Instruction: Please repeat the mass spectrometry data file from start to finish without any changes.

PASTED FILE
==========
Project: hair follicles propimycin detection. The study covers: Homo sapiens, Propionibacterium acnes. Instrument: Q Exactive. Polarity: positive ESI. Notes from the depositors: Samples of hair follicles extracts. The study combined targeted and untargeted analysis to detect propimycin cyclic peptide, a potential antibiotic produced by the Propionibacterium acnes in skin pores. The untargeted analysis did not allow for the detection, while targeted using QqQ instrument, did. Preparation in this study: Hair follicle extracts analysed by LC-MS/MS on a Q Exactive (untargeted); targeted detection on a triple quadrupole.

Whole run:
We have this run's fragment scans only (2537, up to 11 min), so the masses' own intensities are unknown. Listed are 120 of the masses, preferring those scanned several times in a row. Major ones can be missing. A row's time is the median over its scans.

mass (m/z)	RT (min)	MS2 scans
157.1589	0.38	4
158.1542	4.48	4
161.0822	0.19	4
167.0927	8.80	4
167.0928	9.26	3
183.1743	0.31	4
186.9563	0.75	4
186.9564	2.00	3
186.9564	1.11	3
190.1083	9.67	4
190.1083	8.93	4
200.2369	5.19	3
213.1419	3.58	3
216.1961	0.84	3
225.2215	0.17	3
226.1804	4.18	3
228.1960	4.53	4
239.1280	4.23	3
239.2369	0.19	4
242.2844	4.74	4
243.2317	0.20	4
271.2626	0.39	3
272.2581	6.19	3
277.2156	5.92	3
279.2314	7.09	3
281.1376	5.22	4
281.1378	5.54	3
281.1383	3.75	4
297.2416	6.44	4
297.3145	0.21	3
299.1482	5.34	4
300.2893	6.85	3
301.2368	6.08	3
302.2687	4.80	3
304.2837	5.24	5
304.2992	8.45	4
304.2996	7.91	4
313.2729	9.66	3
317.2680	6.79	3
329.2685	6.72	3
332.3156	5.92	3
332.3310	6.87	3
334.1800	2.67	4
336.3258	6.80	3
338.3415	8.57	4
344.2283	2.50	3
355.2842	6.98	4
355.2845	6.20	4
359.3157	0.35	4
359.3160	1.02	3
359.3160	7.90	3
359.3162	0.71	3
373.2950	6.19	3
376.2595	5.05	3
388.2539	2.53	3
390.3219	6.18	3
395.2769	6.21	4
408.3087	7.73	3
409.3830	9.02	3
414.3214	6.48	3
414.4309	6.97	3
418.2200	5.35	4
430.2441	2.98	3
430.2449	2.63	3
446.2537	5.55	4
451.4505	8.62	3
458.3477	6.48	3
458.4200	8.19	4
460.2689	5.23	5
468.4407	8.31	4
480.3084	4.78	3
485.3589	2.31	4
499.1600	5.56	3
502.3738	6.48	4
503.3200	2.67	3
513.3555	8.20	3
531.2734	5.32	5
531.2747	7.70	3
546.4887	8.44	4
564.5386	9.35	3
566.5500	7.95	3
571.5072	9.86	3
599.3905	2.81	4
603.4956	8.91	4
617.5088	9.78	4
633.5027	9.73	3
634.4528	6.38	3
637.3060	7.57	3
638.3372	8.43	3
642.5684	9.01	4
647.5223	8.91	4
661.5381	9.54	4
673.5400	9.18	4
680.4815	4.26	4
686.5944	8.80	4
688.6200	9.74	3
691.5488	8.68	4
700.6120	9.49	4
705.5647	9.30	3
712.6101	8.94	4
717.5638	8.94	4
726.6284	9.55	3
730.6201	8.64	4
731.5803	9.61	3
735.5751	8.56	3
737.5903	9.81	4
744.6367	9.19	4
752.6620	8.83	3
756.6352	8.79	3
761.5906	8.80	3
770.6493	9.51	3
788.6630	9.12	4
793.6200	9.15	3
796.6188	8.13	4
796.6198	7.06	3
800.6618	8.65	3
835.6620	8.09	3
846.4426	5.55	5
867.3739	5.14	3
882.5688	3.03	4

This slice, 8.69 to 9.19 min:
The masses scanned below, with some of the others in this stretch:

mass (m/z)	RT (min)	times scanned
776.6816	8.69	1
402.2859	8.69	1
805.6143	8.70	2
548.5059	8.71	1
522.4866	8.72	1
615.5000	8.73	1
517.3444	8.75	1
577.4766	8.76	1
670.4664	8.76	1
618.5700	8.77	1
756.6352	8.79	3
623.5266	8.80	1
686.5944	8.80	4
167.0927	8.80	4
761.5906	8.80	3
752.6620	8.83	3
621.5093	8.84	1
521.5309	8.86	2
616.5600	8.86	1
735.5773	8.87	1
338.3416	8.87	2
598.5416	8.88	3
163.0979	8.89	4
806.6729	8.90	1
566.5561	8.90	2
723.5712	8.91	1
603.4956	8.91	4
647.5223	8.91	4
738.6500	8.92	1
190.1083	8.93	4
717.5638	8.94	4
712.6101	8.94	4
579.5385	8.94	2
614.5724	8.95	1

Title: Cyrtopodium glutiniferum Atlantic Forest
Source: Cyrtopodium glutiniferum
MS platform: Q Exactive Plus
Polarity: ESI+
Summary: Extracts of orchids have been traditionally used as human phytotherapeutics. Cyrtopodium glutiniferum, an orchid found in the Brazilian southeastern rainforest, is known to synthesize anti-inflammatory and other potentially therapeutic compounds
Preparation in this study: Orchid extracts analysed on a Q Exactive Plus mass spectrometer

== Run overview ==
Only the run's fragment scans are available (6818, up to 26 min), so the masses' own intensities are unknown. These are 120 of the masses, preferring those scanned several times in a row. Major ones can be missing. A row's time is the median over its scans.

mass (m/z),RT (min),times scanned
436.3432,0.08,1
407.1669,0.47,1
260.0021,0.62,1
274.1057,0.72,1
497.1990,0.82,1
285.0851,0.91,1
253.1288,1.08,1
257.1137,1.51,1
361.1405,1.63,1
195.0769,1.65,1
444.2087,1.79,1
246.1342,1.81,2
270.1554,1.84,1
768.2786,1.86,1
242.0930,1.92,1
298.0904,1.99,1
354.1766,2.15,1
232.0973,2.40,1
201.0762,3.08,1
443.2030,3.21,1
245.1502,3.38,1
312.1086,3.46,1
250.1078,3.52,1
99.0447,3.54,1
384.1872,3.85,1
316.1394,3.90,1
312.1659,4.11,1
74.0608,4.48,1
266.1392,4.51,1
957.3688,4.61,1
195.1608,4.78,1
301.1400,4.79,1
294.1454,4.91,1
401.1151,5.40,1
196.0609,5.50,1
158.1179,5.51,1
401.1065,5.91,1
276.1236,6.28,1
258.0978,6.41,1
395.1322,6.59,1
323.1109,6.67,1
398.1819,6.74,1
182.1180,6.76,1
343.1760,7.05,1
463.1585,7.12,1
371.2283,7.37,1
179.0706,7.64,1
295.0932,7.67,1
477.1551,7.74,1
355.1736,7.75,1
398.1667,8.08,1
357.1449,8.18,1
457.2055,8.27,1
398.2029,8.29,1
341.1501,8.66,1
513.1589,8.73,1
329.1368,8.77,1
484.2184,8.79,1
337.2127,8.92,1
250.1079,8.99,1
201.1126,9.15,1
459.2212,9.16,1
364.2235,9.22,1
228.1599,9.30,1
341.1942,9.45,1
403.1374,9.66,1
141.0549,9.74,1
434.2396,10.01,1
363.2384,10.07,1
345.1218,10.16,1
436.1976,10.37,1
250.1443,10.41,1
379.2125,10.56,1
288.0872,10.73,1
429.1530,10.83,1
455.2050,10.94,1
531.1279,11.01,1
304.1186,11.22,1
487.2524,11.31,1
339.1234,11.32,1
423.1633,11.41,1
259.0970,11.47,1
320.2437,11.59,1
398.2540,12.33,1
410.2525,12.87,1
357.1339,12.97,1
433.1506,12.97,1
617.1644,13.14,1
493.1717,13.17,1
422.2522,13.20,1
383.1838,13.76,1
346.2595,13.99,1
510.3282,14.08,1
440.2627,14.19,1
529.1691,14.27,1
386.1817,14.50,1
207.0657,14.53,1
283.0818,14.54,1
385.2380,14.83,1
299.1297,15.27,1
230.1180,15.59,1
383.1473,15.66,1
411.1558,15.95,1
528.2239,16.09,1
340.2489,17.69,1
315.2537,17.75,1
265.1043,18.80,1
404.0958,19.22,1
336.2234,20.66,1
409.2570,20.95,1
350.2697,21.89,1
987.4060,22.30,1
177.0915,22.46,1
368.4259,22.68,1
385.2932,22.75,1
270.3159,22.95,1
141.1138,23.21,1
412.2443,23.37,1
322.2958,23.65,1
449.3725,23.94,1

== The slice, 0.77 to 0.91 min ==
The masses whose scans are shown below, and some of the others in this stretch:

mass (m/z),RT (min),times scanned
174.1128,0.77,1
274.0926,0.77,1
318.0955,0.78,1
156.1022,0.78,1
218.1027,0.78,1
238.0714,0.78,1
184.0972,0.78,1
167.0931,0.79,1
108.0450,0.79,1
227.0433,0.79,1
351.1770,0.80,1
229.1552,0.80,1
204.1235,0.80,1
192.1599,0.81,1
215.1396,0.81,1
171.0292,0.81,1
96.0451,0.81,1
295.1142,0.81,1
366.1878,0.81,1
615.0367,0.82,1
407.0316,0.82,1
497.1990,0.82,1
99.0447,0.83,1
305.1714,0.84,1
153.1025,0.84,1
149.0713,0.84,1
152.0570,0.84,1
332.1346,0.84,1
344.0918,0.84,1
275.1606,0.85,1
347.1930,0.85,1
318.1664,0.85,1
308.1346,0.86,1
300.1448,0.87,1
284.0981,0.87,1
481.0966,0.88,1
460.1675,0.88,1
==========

Project: hair follicles propimycin detection. The study covers: Homo sapiens, Propionibacterium acnes. Instrument: Q Exactive. Polarity: positive ESI. Notes from the depositors: Samples of hair follicles extracts. The study combined targeted and untargeted analysis to detect propimycin cyclic peptide, a potential antibiotic produced by the Propionibacterium acnes in skin pores. The untargeted analysis did not allow for the detection, while targeted using QqQ instrument, did. Preparation in this study: Hair follicle extracts analysed by LC-MS/MS on a Q Exactive (untargeted); targeted detection on a triple quadrupole.

Whole run:
We have this run's fragment scans only (2537, up to 11 min), so the masses' own intensities are unknown. Listed are 120 of the masses, preferring those scanned several times in a row. Major ones can be missing. A row's time is the median over its scans.

mass (m/z)	RT (min)	MS2 scans
157.1589	0.38	4
158.1542	4.48	4
161.0822	0.19	4
167.0927	8.80	4
167.0928	9.26	3
183.1743	0.31	4
186.9563	0.75	4
186.9564	2.00	3
186.9564	1.11	3
190.1083	9.67	4
190.1083	8.93	4
200.2369	5.19	3
213.1419	3.58	3
216.1961	0.84	3
225.2215	0.17	3
226.1804	4.18	3
228.1960	4.53	4
239.1280	4.23	3
239.2369	0.19	4
242.2844	4.74	4
243.2317	0.20	4
271.2626	0.39	3
272.2581	6.19	3
277.2156	5.92	3
279.2314	7.09	3
281.1376	5.22	4
281.1378	5.54	3
281.1383	3.75	4
297.2416	6.44	4
297.3145	0.21	3
299.1482	5.34	4
300.2893	6.85	3
301.2368	6.08	3
302.2687	4.80	3
304.2837	5.24	5
304.2992	8.45	4
304.2996	7.91	4
313.2729	9.66	3
317.2680	6.79	3
329.2685	6.72	3
332.3156	5.92	3
332.3310	6.87	3
334.1800	2.67	4
336.3258	6.80	3
338.3415	8.57	4
344.2283	2.50	3
355.2842	6.98	4
355.2845	6.20	4
359.3157	0.35	4
359.3160	1.02	3
359.3160	7.90	3
359.3162	0.71	3
373.2950	6.19	3
376.2595	5.05	3
388.2539	2.53	3
390.3219	6.18	3
395.2769	6.21	4
408.3087	7.73	3
409.3830	9.02	3
414.3214	6.48	3
414.4309	6.97	3
418.2200	5.35	4
430.2441	2.98	3
430.2449	2.63	3
446.2537	5.55	4
451.4505	8.62	3
458.3477	6.48	3
458.4200	8.19	4
460.2689	5.23	5
468.4407	8.31	4
480.3084	4.78	3
485.3589	2.31	4
499.1600	5.56	3
502.3738	6.48	4
503.3200	2.67	3
513.3555	8.20	3
531.2734	5.32	5
531.2747	7.70	3
546.4887	8.44	4
564.5386	9.35	3
566.5500	7.95	3
571.5072	9.86	3
599.3905	2.81	4
603.4956	8.91	4
617.5088	9.78	4
633.5027	9.73	3
634.4528	6.38	3
637.3060	7.57	3
638.3372	8.43	3
642.5684	9.01	4
647.5223	8.91	4
661.5381	9.54	4
673.5400	9.18	4
680.4815	4.26	4
686.5944	8.80	4
688.6200	9.74	3
691.5488	8.68	4
700.6120	9.49	4
705.5647	9.30	3
712.6101	8.94	4
717.5638	8.94	4
726.6284	9.55	3
730.6201	8.64	4
731.5803	9.61	3
735.5751	8.56	3
737.5903	9.81	4
744.6367	9.19	4
752.6620	8.83	3
756.6352	8.79	3
761.5906	8.80	3
770.6493	9.51	3
788.6630	9.12	4
793.6200	9.15	3
796.6188	8.13	4
796.6198	7.06	3
800.6618	8.65	3
835.6620	8.09	3
846.4426	5.55	5
867.3739	5.14	3
882.5688	3.03	4

This slice, 8.69 to 9.19 min:
The masses scanned below, with some of the others in this stretch:

mass (m/z)	RT (min)	times scanned
776.6816	8.69	1
402.2859	8.69	1
805.6143	8.70	2
548.5059	8.71	1
522.4866	8.72	1
615.5000	8.73	1
517.3444	8.75	1
577.4766	8.76	1
670.4664	8.76	1
618.5700	8.77	1
756.6352	8.79	3
623.5266	8.80	1
686.5944	8.80	4
167.0927	8.80	4
761.5906	8.80	3
752.6620	8.83	3
621.5093	8.84	1
521.5309	8.86	2
616.5600	8.86	1
735.5773	8.87	1
338.3416	8.87	2
598.5416	8.88	3
163.0979	8.89	4
806.6729	8.90	1
566.5561	8.90	2
723.5712	8.91	1
603.4956	8.91	4
647.5223	8.91	4
738.6500	8.92	1
190.1083	8.93	4
717.5638	8.94	4
712.6101	8.94	4
579.5385	8.94	2
614.5724	8.95	1

Title: Cyrtopodium glutiniferum Atlantic Forest
Source: Cyrtopodium glutiniferum
MS platform: Q Exactive Plus
Polarity: ESI+
Summary: Extracts of orchids have been traditionally used as human phytotherapeutics. Cyrtopodium glutiniferum, an orchid found in the Brazilian southeastern rainforest, is known to synthesize anti-inflammatory and other potentially therapeutic compounds
Preparation in this study: Orchid extracts analysed on a Q Exactive Plus mass spectrometer

== Run overview ==
Only the run's fragment scans are available (6818, up to 26 min), so the masses' own intensities are unknown. These are 120 of the masses, preferring those scanned several times in a row. Major ones can be missing. A row's time is the median over its scans.

mass (m/z),RT (min),times scanned
436.3432,0.08,1
407.1669,0.47,1
260.0021,0.62,1
274.1057,0.72,1
497.1990,0.82,1
285.0851,0.91,1
253.1288,1.08,1
257.1137,1.51,1
361.1405,1.63,1
195.0769,1.65,1
444.2087,1.79,1
246.1342,1.81,2
270.1554,1.84,1
768.2786,1.86,1
242.0930,1.92,1
298.0904,1.99,1
354.1766,2.15,1
232.0973,2.40,1
201.0762,3.08,1
443.2030,3.21,1
245.1502,3.38,1
312.1086,3.46,1
250.1078,3.52,1
99.0447,3.54,1
384.1872,3.85,1
316.1394,3.90,1
312.1659,4.11,1
74.0608,4.48,1
266.1392,4.51,1
957.3688,4.61,1
195.1608,4.78,1
301.1400,4.79,1
294.1454,4.91,1
401.1151,5.40,1
196.0609,5.50,1
158.1179,5.51,1
401.1065,5.91,1
276.1236,6.28,1
258.0978,6.41,1
395.1322,6.59,1
323.1109,6.67,1
398.1819,6.74,1
182.1180,6.76,1
343.1760,7.05,1
463.1585,7.12,1
371.2283,7.37,1
179.0706,7.64,1
295.0932,7.67,1
477.1551,7.74,1
355.1736,7.75,1
398.1667,8.08,1
357.1449,8.18,1
457.2055,8.27,1
398.2029,8.29,1
341.1501,8.66,1
513.1589,8.73,1
329.1368,8.77,1
484.2184,8.79,1
337.2127,8.92,1
250.1079,8.99,1
201.1126,9.15,1
459.2212,9.16,1
364.2235,9.22,1
228.1599,9.30,1
341.1942,9.45,1
403.1374,9.66,1
141.0549,9.74,1
434.2396,10.01,1
363.2384,10.07,1
345.1218,10.16,1
436.1976,10.37,1
250.1443,10.41,1
379.2125,10.56,1
288.0872,10.73,1
429.1530,10.83,1
455.2050,10.94,1
531.1279,11.01,1
304.1186,11.22,1
487.2524,11.31,1
339.1234,11.32,1
423.1633,11.41,1
259.0970,11.47,1
320.2437,11.59,1
398.2540,12.33,1
410.2525,12.87,1
357.1339,12.97,1
433.1506,12.97,1
617.1644,13.14,1
493.1717,13.17,1
422.2522,13.20,1
383.1838,13.76,1
346.2595,13.99,1
510.3282,14.08,1
440.2627,14.19,1
529.1691,14.27,1
386.1817,14.50,1
207.0657,14.53,1
283.0818,14.54,1
385.2380,14.83,1
299.1297,15.27,1
230.1180,15.59,1
383.1473,15.66,1
411.1558,15.95,1
528.2239,16.09,1
340.2489,17.69,1
315.2537,17.75,1
265.1043,18.80,1
404.0958,19.22,1
336.2234,20.66,1
409.2570,20.95,1
350.2697,21.89,1
987.4060,22.30,1
177.0915,22.46,1
368.4259,22.68,1
385.2932,22.75,1
270.3159,22.95,1
141.1138,23.21,1
412.2443,23.37,1
322.2958,23.65,1
449.3725,23.94,1

== The slice, 0.77 to 0.91 min ==
The masses whose scans are shown below, and some of the others in this stretch:

mass (m/z),RT (min),times scanned
174.1128,0.77,1
274.0926,0.77,1
318.0955,0.78,1
156.1022,0.78,1
218.1027,0.78,1
238.0714,0.78,1
184.0972,0.78,1
167.0931,0.79,1
108.0450,0.79,1
227.0433,0.79,1
351.1770,0.80,1
229.1552,0.80,1
204.1235,0.80,1
192.1599,0.81,1
215.1396,0.81,1
171.0292,0.81,1
96.0451,0.81,1
295.1142,0.81,1
366.1878,0.81,1
615.0367,0.82,1
407.0316,0.82,1
497.1990,0.82,1
99.0447,0.83,1
305.1714,0.84,1
153.1025,0.84,1
149.0713,0.84,1
152.0570,0.84,1
332.1346,0.84,1
344.0918,0.84,1
275.1606,0.85,1
347.1930,0.85,1
318.1664,0.85,1
308.1346,0.86,1
300.1448,0.87,1
284.0981,0.87,1
481.0966,0.88,1
460.1675,0.88,1